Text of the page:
Tuesday, October 31, 2006

Gone with the wind

One thing I was never quite prepared for upon arriving in Greece was the wind. Sure, we had wind in Nashville, sometimes pretty darn strong. But I never experienced anything like the wind I’ve experienced here in Greece. Athens wasn’t so bad, at least I don’t remember it being too terribly bad. When we moved to Kos I remember some folks saying something about the tremendous winds there but you know, it is wind, how bad can it be? The answer is bad. Pretty darn bad. When we moved to the mountain it wasn’t much better, and here in Thessaloniki, being as close to the sea as we are, the wind gets pretty frightening, making booming, godlike sounds as it whips through cracks in building walls and weaves its way through the city streets.

When we were in Athens, I noticed a lot of people had awnings over their balconies, and boy did I covet those awnings. They are great for keeping the sun from blinding you during the day and especially practical in keeping the balcony dry when you have laundry out and the weather turns moist. We weren’t graced with an apartment that had awnings until we moved to the mountain, and that is when I learned that with the wonderful awnings comes a grave and important responsibility.

It seems that the great winds that blow through Greece are not especially awning friendly, in fact, it would appear that awnings and wind are great enemies of yore, constantly battling for dominance. And so the awnings must be raised when the winds come, to keep them from ripping apart and causing general havoc, not to mention pacifying the landlords. There was many a day I opened the shutters on the balcony to find that one of the landlords had climbed onto our balcony to raise our awnings in the face of the bitter wind. Oops.

I learned a great lesson in awning maintenance while living on the mountain, and that is why, if I wake up at 4am and hear the wind chimes singing like angels hopped up on LSD, I make a mad dash for the balcony to put up the awning. There is a trick to it though, because the act of raising the awning creates an insane, demonic sound, as if wild pigs were loose on the city and very, very hungry. So I have to turn the crank carefully and slowly, which isn’t very much fun at 4am when freezing, gusting winds are threatening to blow your soul to kingdom come.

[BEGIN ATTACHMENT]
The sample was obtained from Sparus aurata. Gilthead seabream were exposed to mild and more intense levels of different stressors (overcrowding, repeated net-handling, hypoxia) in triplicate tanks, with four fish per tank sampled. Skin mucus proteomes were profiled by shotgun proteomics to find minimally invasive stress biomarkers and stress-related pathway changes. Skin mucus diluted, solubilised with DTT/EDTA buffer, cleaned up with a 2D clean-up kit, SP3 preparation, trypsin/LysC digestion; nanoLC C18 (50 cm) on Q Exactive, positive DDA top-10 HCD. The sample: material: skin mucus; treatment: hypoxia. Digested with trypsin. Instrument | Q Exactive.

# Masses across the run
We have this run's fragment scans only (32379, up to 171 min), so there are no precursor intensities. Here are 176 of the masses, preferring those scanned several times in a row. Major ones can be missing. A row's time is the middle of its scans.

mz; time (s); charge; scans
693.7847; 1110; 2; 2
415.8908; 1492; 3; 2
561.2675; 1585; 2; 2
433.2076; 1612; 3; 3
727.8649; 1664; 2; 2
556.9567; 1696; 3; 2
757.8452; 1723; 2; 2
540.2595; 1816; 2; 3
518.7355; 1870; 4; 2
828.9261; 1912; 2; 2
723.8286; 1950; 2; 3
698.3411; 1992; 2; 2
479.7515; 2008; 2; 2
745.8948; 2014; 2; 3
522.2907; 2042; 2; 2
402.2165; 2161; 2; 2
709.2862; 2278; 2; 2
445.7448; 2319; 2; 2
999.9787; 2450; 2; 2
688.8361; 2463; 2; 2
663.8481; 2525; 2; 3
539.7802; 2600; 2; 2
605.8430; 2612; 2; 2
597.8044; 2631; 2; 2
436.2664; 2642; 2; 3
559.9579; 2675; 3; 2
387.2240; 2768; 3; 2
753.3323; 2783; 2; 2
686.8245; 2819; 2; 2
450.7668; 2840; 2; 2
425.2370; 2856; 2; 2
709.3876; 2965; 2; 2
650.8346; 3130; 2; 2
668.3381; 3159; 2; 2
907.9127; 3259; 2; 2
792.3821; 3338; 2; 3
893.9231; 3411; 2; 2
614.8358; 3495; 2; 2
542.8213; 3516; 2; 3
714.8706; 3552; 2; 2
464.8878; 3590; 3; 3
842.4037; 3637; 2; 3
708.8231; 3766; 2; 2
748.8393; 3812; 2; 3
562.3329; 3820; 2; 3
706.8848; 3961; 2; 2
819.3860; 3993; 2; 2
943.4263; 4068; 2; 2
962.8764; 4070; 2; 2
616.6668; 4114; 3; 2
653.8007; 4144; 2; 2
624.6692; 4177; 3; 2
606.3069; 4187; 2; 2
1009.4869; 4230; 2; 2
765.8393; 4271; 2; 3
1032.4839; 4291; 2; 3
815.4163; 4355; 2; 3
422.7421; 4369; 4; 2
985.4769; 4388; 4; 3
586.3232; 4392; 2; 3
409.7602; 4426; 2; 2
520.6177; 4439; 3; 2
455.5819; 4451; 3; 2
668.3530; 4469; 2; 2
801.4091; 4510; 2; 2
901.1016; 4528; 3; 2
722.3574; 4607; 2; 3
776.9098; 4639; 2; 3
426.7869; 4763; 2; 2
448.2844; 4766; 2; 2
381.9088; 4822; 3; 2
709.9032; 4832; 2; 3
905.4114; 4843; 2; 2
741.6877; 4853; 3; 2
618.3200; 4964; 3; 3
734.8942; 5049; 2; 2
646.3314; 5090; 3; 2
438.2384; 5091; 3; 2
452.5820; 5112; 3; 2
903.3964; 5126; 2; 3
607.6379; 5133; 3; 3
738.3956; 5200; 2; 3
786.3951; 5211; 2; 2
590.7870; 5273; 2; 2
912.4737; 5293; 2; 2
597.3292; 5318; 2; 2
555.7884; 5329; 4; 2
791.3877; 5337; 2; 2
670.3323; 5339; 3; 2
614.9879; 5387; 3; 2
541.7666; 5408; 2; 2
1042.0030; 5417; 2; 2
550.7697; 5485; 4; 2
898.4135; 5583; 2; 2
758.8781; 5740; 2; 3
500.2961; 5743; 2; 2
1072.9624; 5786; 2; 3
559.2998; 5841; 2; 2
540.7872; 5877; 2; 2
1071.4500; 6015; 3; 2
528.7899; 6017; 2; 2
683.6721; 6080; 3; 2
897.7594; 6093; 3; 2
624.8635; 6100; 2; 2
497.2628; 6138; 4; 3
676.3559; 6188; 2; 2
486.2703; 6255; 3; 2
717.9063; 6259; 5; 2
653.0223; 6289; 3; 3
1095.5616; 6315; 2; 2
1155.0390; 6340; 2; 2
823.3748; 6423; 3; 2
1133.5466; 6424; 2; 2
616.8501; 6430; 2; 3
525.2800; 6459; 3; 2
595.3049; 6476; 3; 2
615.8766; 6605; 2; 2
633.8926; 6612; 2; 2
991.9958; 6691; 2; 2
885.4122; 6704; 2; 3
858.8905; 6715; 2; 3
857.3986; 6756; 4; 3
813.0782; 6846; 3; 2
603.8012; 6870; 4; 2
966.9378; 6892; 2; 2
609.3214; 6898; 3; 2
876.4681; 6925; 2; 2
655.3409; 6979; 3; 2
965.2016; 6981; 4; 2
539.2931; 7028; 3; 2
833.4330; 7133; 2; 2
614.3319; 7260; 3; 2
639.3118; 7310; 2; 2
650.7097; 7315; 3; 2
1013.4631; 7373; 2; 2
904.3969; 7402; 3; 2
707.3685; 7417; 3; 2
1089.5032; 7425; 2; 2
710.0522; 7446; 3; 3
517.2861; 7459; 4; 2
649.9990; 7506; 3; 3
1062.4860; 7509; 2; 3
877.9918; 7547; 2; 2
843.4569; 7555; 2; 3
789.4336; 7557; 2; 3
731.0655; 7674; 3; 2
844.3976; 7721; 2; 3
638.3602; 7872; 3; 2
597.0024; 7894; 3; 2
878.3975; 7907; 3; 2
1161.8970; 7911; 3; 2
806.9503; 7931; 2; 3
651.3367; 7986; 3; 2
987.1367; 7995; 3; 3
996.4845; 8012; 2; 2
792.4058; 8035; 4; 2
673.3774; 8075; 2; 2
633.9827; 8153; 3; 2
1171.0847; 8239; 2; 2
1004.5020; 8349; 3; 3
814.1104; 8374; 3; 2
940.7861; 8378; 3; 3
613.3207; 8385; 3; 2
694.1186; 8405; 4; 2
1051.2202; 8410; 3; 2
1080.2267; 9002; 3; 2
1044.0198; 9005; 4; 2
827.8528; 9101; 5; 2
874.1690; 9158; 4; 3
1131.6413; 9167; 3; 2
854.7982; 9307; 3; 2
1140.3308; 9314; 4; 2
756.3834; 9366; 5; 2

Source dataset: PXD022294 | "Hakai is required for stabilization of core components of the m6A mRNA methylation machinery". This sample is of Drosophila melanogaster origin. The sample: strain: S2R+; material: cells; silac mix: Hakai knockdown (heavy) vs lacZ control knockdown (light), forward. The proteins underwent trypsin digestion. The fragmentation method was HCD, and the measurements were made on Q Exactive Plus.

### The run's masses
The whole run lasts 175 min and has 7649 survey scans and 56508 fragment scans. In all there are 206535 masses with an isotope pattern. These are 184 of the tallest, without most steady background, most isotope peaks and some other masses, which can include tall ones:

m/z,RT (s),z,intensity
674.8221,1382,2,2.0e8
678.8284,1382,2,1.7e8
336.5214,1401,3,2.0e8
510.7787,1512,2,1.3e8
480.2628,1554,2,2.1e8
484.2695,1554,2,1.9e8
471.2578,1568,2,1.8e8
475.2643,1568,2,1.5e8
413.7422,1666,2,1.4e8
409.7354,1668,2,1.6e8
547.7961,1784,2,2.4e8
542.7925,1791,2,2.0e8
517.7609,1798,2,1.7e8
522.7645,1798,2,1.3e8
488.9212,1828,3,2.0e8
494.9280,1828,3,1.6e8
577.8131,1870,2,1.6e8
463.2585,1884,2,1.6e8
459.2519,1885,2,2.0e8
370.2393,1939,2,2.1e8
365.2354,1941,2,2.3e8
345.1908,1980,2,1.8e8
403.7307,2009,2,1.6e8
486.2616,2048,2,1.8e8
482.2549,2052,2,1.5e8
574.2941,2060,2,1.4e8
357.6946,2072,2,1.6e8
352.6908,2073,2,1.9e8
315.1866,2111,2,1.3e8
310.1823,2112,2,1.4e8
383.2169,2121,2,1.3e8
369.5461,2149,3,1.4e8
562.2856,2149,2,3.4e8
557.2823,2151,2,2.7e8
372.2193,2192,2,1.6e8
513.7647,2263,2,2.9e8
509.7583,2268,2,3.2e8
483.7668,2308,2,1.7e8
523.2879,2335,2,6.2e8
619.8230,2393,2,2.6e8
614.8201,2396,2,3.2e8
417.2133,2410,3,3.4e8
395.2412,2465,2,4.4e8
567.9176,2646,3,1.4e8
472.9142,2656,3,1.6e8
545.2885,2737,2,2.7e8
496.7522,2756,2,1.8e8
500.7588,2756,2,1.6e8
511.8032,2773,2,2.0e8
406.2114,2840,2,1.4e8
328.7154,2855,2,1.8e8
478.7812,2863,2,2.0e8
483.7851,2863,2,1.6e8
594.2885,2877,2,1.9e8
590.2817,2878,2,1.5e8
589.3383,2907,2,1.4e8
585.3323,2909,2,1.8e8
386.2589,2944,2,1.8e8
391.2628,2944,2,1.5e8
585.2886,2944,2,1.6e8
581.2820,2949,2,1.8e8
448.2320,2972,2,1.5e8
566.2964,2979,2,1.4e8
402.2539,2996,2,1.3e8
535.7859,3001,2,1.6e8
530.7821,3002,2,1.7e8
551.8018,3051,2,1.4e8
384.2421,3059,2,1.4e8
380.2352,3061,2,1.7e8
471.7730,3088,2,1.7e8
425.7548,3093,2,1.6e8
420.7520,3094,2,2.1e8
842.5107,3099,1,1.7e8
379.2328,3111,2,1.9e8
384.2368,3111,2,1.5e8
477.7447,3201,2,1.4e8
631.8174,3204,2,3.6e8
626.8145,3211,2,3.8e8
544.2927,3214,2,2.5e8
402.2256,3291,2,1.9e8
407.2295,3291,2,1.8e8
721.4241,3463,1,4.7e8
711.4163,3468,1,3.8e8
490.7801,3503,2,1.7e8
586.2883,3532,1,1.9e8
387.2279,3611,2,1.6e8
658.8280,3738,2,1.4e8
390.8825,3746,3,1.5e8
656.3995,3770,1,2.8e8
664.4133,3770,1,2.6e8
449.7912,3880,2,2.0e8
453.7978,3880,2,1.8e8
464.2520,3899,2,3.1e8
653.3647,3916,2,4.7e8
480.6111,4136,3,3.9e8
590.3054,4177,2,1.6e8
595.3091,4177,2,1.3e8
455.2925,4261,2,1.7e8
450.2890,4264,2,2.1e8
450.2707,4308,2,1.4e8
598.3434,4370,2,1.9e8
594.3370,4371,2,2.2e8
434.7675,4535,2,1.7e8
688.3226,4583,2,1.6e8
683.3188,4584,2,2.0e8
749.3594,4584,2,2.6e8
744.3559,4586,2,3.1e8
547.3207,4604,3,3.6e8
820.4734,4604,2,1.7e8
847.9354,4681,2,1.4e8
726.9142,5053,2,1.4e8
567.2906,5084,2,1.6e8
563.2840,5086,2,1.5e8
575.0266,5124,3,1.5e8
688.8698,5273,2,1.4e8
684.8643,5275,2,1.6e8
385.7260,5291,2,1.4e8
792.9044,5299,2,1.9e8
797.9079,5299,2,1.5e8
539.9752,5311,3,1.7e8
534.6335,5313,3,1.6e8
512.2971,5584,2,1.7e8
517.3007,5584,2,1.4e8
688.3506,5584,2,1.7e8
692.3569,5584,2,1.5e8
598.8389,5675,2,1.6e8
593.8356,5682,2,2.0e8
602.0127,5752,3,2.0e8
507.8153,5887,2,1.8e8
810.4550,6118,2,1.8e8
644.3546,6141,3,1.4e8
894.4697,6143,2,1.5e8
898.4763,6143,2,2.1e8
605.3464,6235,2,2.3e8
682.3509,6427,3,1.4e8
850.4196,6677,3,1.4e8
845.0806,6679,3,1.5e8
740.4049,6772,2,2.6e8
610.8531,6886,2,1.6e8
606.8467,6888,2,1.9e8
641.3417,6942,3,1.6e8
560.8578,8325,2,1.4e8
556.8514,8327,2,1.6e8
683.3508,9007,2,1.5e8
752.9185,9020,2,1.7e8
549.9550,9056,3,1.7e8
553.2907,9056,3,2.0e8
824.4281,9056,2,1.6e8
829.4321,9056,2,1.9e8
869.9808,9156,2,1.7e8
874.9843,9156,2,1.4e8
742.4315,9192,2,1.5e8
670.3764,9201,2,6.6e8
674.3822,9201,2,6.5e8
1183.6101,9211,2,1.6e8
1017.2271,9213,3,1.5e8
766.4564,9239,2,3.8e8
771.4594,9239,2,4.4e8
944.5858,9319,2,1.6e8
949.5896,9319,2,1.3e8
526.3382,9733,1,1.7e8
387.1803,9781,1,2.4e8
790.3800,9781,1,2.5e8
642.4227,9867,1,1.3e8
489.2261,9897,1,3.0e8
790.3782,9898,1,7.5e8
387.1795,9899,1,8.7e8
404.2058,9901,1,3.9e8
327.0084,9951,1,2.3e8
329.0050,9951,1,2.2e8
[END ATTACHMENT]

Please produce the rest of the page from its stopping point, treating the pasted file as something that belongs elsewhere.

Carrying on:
I suppose I could be one of those brilliant people who lowers the awning in the morning and puts it up again when the sun goes down, thus avoiding all the rushing outside at 4am incidents. This would make a relative amount of sense, except that I am a bit lazy when it comes to general, routine maintenance activities such as raising and lowering awnings. Not to mention I enjoy the extra bit of privacy having them down allows. So for now I’ll take my stand between the wind and the awning whenever I am called, hoping that one day the battle will not be lost.


Andrew said...

Nice post. Well written! I had no idea the wind was like that over there. Given the title of the post, I was wondering if you were going to end with something like, "...for after all, tomorrow is another [windy] day."

To Love, Honor and Dismay

Pee Wee said...

Good post. Yeah, you could do the bit about being prepared and all, but where would the excitement be in that?

Tracie B. said...

i have forced my landlady out too by leaving my clothes out to dry and not rushing out to pull them off the line while it's raining. if i don't care, why should she?


traveller one said...

Hahaha! Just yesterday I said to hubby "This winter we really must roll back the awnings." We have two huge ones and we left them out last winter and I hated the noise of them flapping in the wind but was too lazy to wind them up!